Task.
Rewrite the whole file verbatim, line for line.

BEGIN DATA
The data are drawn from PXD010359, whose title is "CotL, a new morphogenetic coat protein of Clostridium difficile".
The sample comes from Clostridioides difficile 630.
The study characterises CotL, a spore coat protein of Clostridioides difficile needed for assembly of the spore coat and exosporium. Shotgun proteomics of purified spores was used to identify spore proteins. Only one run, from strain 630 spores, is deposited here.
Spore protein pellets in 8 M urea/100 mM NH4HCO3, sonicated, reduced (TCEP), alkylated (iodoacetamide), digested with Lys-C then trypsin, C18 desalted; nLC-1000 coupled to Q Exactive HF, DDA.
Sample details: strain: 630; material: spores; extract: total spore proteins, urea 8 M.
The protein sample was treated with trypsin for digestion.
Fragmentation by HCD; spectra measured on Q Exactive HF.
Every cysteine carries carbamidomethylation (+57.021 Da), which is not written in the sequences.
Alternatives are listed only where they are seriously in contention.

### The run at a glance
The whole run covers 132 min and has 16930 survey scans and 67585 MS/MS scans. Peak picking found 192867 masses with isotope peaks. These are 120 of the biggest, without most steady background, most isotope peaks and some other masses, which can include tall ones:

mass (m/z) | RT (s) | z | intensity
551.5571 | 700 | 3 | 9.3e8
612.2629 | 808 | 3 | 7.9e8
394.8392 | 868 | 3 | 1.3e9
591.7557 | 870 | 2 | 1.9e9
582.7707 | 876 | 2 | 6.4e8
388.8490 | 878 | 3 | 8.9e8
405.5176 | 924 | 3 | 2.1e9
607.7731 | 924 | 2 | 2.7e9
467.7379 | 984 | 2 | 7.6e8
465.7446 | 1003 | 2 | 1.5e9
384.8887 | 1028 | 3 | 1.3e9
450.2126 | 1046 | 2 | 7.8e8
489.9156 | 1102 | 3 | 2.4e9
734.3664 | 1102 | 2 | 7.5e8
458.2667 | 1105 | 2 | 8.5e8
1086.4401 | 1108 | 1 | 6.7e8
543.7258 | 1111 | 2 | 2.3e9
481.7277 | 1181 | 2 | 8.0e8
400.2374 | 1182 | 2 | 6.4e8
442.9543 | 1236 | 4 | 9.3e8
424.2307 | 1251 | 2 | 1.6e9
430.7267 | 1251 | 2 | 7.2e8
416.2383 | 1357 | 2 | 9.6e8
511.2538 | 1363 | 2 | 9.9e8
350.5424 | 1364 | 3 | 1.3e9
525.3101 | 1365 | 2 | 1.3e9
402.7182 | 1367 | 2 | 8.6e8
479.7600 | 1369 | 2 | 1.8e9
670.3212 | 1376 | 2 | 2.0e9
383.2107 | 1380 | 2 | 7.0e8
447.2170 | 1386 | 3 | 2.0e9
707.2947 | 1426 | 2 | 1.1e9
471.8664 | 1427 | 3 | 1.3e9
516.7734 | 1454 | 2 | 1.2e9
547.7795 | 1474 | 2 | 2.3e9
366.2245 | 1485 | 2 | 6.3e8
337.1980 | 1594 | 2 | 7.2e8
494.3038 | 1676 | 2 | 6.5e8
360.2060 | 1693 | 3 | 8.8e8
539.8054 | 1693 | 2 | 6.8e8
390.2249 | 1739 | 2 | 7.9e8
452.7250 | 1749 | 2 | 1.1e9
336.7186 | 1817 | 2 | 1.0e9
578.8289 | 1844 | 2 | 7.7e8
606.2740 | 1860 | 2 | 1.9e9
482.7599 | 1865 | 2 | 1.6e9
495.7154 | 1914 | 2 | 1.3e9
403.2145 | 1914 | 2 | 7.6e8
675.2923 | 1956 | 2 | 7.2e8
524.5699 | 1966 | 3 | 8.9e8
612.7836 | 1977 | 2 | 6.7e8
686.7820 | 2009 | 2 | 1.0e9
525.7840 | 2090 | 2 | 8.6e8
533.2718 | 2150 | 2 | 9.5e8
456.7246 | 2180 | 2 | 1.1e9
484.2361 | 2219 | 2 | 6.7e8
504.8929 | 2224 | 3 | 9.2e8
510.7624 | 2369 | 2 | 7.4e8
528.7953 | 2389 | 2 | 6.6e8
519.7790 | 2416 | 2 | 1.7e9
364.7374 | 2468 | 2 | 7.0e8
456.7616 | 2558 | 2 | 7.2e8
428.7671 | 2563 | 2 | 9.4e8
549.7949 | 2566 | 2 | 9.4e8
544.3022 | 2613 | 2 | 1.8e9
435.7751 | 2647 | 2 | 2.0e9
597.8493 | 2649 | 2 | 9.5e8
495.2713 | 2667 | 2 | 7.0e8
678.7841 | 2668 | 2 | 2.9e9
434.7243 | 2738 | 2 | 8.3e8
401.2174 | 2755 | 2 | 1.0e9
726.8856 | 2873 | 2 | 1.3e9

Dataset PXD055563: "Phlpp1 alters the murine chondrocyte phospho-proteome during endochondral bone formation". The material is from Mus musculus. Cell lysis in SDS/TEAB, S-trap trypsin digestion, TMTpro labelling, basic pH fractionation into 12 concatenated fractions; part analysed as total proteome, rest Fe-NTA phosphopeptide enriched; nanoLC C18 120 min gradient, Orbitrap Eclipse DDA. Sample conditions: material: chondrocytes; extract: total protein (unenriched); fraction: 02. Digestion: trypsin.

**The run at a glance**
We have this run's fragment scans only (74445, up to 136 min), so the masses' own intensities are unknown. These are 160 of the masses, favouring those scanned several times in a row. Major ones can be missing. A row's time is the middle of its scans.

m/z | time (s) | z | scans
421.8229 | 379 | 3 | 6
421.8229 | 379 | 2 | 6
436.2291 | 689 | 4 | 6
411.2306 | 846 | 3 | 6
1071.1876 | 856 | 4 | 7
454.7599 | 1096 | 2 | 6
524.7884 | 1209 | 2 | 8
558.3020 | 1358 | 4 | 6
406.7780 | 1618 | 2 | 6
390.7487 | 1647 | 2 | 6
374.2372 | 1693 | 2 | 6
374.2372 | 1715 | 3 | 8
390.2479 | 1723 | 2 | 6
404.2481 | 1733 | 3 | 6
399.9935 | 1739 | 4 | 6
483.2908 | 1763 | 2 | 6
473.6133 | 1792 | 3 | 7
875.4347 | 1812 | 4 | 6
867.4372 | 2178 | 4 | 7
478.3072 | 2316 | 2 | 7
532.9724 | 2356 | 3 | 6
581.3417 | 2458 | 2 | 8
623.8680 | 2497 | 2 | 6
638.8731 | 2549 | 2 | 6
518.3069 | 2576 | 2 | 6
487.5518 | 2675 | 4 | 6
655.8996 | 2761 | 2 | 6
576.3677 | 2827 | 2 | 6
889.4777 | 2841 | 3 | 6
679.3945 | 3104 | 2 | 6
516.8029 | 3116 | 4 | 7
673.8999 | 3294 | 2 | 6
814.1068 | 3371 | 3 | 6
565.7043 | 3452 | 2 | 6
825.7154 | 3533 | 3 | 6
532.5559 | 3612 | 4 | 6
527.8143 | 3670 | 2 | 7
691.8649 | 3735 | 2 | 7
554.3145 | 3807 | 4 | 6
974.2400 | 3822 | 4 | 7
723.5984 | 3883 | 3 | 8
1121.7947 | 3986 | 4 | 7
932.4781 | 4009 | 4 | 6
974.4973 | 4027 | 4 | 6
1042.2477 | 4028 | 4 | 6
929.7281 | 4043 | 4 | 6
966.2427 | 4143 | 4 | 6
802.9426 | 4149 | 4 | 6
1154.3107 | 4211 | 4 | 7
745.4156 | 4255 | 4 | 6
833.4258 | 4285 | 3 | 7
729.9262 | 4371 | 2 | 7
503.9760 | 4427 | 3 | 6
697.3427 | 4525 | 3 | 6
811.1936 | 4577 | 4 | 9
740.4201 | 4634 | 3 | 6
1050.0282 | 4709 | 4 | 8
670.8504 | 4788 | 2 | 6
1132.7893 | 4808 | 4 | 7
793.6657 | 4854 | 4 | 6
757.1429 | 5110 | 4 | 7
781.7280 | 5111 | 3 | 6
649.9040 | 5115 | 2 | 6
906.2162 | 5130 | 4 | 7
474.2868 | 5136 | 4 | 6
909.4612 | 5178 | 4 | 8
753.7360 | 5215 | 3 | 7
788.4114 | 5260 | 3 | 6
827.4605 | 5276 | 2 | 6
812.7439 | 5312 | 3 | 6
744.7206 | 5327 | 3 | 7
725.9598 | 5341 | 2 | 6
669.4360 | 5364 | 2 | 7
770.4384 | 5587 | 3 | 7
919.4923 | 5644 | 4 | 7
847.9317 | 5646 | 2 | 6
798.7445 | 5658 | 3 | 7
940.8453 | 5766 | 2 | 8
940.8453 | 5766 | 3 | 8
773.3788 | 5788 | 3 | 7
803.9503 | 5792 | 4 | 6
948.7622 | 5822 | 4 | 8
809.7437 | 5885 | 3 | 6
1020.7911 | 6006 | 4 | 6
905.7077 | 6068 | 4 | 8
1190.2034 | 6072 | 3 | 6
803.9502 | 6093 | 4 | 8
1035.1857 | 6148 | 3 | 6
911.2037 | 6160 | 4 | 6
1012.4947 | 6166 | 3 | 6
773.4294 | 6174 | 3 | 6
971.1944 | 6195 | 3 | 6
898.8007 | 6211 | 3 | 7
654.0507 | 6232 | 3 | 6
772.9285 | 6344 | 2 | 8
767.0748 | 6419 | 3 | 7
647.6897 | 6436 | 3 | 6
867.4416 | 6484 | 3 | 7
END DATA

The data are drawn from PXD010359, whose title is "CotL, a new morphogenetic coat protein of Clostridium difficile".
The sample comes from Clostridioides difficile 630.
The study characterises CotL, a spore coat protein of Clostridioides difficile needed for assembly of the spore coat and exosporium. Shotgun proteomics of purified spores was used to identify spore proteins. Only one run, from strain 630 spores, is deposited here.
Spore protein pellets in 8 M urea/100 mM NH4HCO3, sonicated, reduced (TCEP), alkylated (iodoacetamide), digested with Lys-C then trypsin, C18 desalted; nLC-1000 coupled to Q Exactive HF, DDA.
Sample details: strain: 630; material: spores; extract: total spore proteins, urea 8 M.
The protein sample was treated with trypsin for digestion.
Fragmentation by HCD; spectra measured on Q Exactive HF.
Every cysteine carries carbamidomethylation (+57.021 Da), which is not written in the sequences.
Alternatives are listed only where they are seriously in contention.

### The run at a glance
The whole run covers 132 min and has 16930 survey scans and 67585 MS/MS scans. Peak picking found 192867 masses with isotope peaks. These are 120 of the biggest, without most steady background, most isotope peaks and some other masses, which can include tall ones:

mass (m/z) | RT (s) | z | intensity
551.5571 | 700 | 3 | 9.3e8
612.2629 | 808 | 3 | 7.9e8
394.8392 | 868 | 3 | 1.3e9
591.7557 | 870 | 2 | 1.9e9
582.7707 | 876 | 2 | 6.4e8
388.8490 | 878 | 3 | 8.9e8
405.5176 | 924 | 3 | 2.1e9
607.7731 | 924 | 2 | 2.7e9
467.7379 | 984 | 2 | 7.6e8
465.7446 | 1003 | 2 | 1.5e9
384.8887 | 1028 | 3 | 1.3e9
450.2126 | 1046 | 2 | 7.8e8
489.9156 | 1102 | 3 | 2.4e9
734.3664 | 1102 | 2 | 7.5e8
458.2667 | 1105 | 2 | 8.5e8
1086.4401 | 1108 | 1 | 6.7e8
543.7258 | 1111 | 2 | 2.3e9
481.7277 | 1181 | 2 | 8.0e8
400.2374 | 1182 | 2 | 6.4e8
442.9543 | 1236 | 4 | 9.3e8
424.2307 | 1251 | 2 | 1.6e9
430.7267 | 1251 | 2 | 7.2e8
416.2383 | 1357 | 2 | 9.6e8
511.2538 | 1363 | 2 | 9.9e8
350.5424 | 1364 | 3 | 1.3e9
525.3101 | 1365 | 2 | 1.3e9
402.7182 | 1367 | 2 | 8.6e8
479.7600 | 1369 | 2 | 1.8e9
670.3212 | 1376 | 2 | 2.0e9
383.2107 | 1380 | 2 | 7.0e8
447.2170 | 1386 | 3 | 2.0e9
707.2947 | 1426 | 2 | 1.1e9
471.8664 | 1427 | 3 | 1.3e9
516.7734 | 1454 | 2 | 1.2e9
547.7795 | 1474 | 2 | 2.3e9
366.2245 | 1485 | 2 | 6.3e8
337.1980 | 1594 | 2 | 7.2e8
494.3038 | 1676 | 2 | 6.5e8
360.2060 | 1693 | 3 | 8.8e8
539.8054 | 1693 | 2 | 6.8e8
390.2249 | 1739 | 2 | 7.9e8
452.7250 | 1749 | 2 | 1.1e9
336.7186 | 1817 | 2 | 1.0e9
578.8289 | 1844 | 2 | 7.7e8
606.2740 | 1860 | 2 | 1.9e9
482.7599 | 1865 | 2 | 1.6e9
495.7154 | 1914 | 2 | 1.3e9
403.2145 | 1914 | 2 | 7.6e8
675.2923 | 1956 | 2 | 7.2e8
524.5699 | 1966 | 3 | 8.9e8
612.7836 | 1977 | 2 | 6.7e8
686.7820 | 2009 | 2 | 1.0e9
525.7840 | 2090 | 2 | 8.6e8
533.2718 | 2150 | 2 | 9.5e8
456.7246 | 2180 | 2 | 1.1e9
484.2361 | 2219 | 2 | 6.7e8
504.8929 | 2224 | 3 | 9.2e8
510.7624 | 2369 | 2 | 7.4e8
528.7953 | 2389 | 2 | 6.6e8
519.7790 | 2416 | 2 | 1.7e9
364.7374 | 2468 | 2 | 7.0e8
456.7616 | 2558 | 2 | 7.2e8
428.7671 | 2563 | 2 | 9.4e8
549.7949 | 2566 | 2 | 9.4e8
544.3022 | 2613 | 2 | 1.8e9
435.7751 | 2647 | 2 | 2.0e9
597.8493 | 2649 | 2 | 9.5e8
495.2713 | 2667 | 2 | 7.0e8
678.7841 | 2668 | 2 | 2.9e9
434.7243 | 2738 | 2 | 8.3e8
401.2174 | 2755 | 2 | 1.0e9
726.8856 | 2873 | 2 | 1.3e9

Dataset PXD055563: "Phlpp1 alters the murine chondrocyte phospho-proteome during endochondral bone formation". The material is from Mus musculus. Cell lysis in SDS/TEAB, S-trap trypsin digestion, TMTpro labelling, basic pH fractionation into 12 concatenated fractions; part analysed as total proteome, rest Fe-NTA phosphopeptide enriched; nanoLC C18 120 min gradient, Orbitrap Eclipse DDA. Sample conditions: material: chondrocytes; extract: total protein (unenriched); fraction: 02. Digestion: trypsin.

**The run at a glance**
We have this run's fragment scans only (74445, up to 136 min), so the masses' own intensities are unknown. These are 160 of the masses, favouring those scanned several times in a row. Major ones can be missing. A row's time is the middle of its scans.

m/z | time (s) | z | scans
421.8229 | 379 | 3 | 6
421.8229 | 379 | 2 | 6
436.2291 | 689 | 4 | 6
411.2306 | 846 | 3 | 6
1071.1876 | 856 | 4 | 7
454.7599 | 1096 | 2 | 6
524.7884 | 1209 | 2 | 8
558.3020 | 1358 | 4 | 6
406.7780 | 1618 | 2 | 6
390.7487 | 1647 | 2 | 6
374.2372 | 1693 | 2 | 6
374.2372 | 1715 | 3 | 8
390.2479 | 1723 | 2 | 6
404.2481 | 1733 | 3 | 6
399.9935 | 1739 | 4 | 6
483.2908 | 1763 | 2 | 6
473.6133 | 1792 | 3 | 7
875.4347 | 1812 | 4 | 6
867.4372 | 2178 | 4 | 7
478.3072 | 2316 | 2 | 7
532.9724 | 2356 | 3 | 6
581.3417 | 2458 | 2 | 8
623.8680 | 2497 | 2 | 6
638.8731 | 2549 | 2 | 6
518.3069 | 2576 | 2 | 6
487.5518 | 2675 | 4 | 6
655.8996 | 2761 | 2 | 6
576.3677 | 2827 | 2 | 6
889.4777 | 2841 | 3 | 6
679.3945 | 3104 | 2 | 6
516.8029 | 3116 | 4 | 7
673.8999 | 3294 | 2 | 6
814.1068 | 3371 | 3 | 6
565.7043 | 3452 | 2 | 6
825.7154 | 3533 | 3 | 6
532.5559 | 3612 | 4 | 6
527.8143 | 3670 | 2 | 7
691.8649 | 3735 | 2 | 7
554.3145 | 3807 | 4 | 6
974.2400 | 3822 | 4 | 7
723.5984 | 3883 | 3 | 8
1121.7947 | 3986 | 4 | 7
932.4781 | 4009 | 4 | 6
974.4973 | 4027 | 4 | 6
1042.2477 | 4028 | 4 | 6
929.7281 | 4043 | 4 | 6
966.2427 | 4143 | 4 | 6
802.9426 | 4149 | 4 | 6
1154.3107 | 4211 | 4 | 7
745.4156 | 4255 | 4 | 6
833.4258 | 4285 | 3 | 7
729.9262 | 4371 | 2 | 7
503.9760 | 4427 | 3 | 6
697.3427 | 4525 | 3 | 6
811.1936 | 4577 | 4 | 9
740.4201 | 4634 | 3 | 6
1050.0282 | 4709 | 4 | 8
670.8504 | 4788 | 2 | 6
1132.7893 | 4808 | 4 | 7
793.6657 | 4854 | 4 | 6
757.1429 | 5110 | 4 | 7
781.7280 | 5111 | 3 | 6
649.9040 | 5115 | 2 | 6
906.2162 | 5130 | 4 | 7
474.2868 | 5136 | 4 | 6
909.4612 | 5178 | 4 | 8
753.7360 | 5215 | 3 | 7
788.4114 | 5260 | 3 | 6
827.4605 | 5276 | 2 | 6
812.7439 | 5312 | 3 | 6
744.7206 | 5327 | 3 | 7
725.9598 | 5341 | 2 | 6
669.4360 | 5364 | 2 | 7
770.4384 | 5587 | 3 | 7
919.4923 | 5644 | 4 | 7
847.9317 | 5646 | 2 | 6
798.7445 | 5658 | 3 | 7
940.8453 | 5766 | 2 | 8
940.8453 | 5766 | 3 | 8
773.3788 | 5788 | 3 | 7
803.9503 | 5792 | 4 | 6
948.7622 | 5822 | 4 | 8
809.7437 | 5885 | 3 | 6
1020.7911 | 6006 | 4 | 6
905.7077 | 6068 | 4 | 8
1190.2034 | 6072 | 3 | 6
803.9502 | 6093 | 4 | 8
1035.1857 | 6148 | 3 | 6
911.2037 | 6160 | 4 | 6
1012.4947 | 6166 | 3 | 6
773.4294 | 6174 | 3 | 6
971.1944 | 6195 | 3 | 6
898.8007 | 6211 | 3 | 7
654.0507 | 6232 | 3 | 6
772.9285 | 6344 | 2 | 8
767.0748 | 6419 | 3 | 7
647.6897 | 6436 | 3 | 6
867.4416 | 6484 | 3 | 7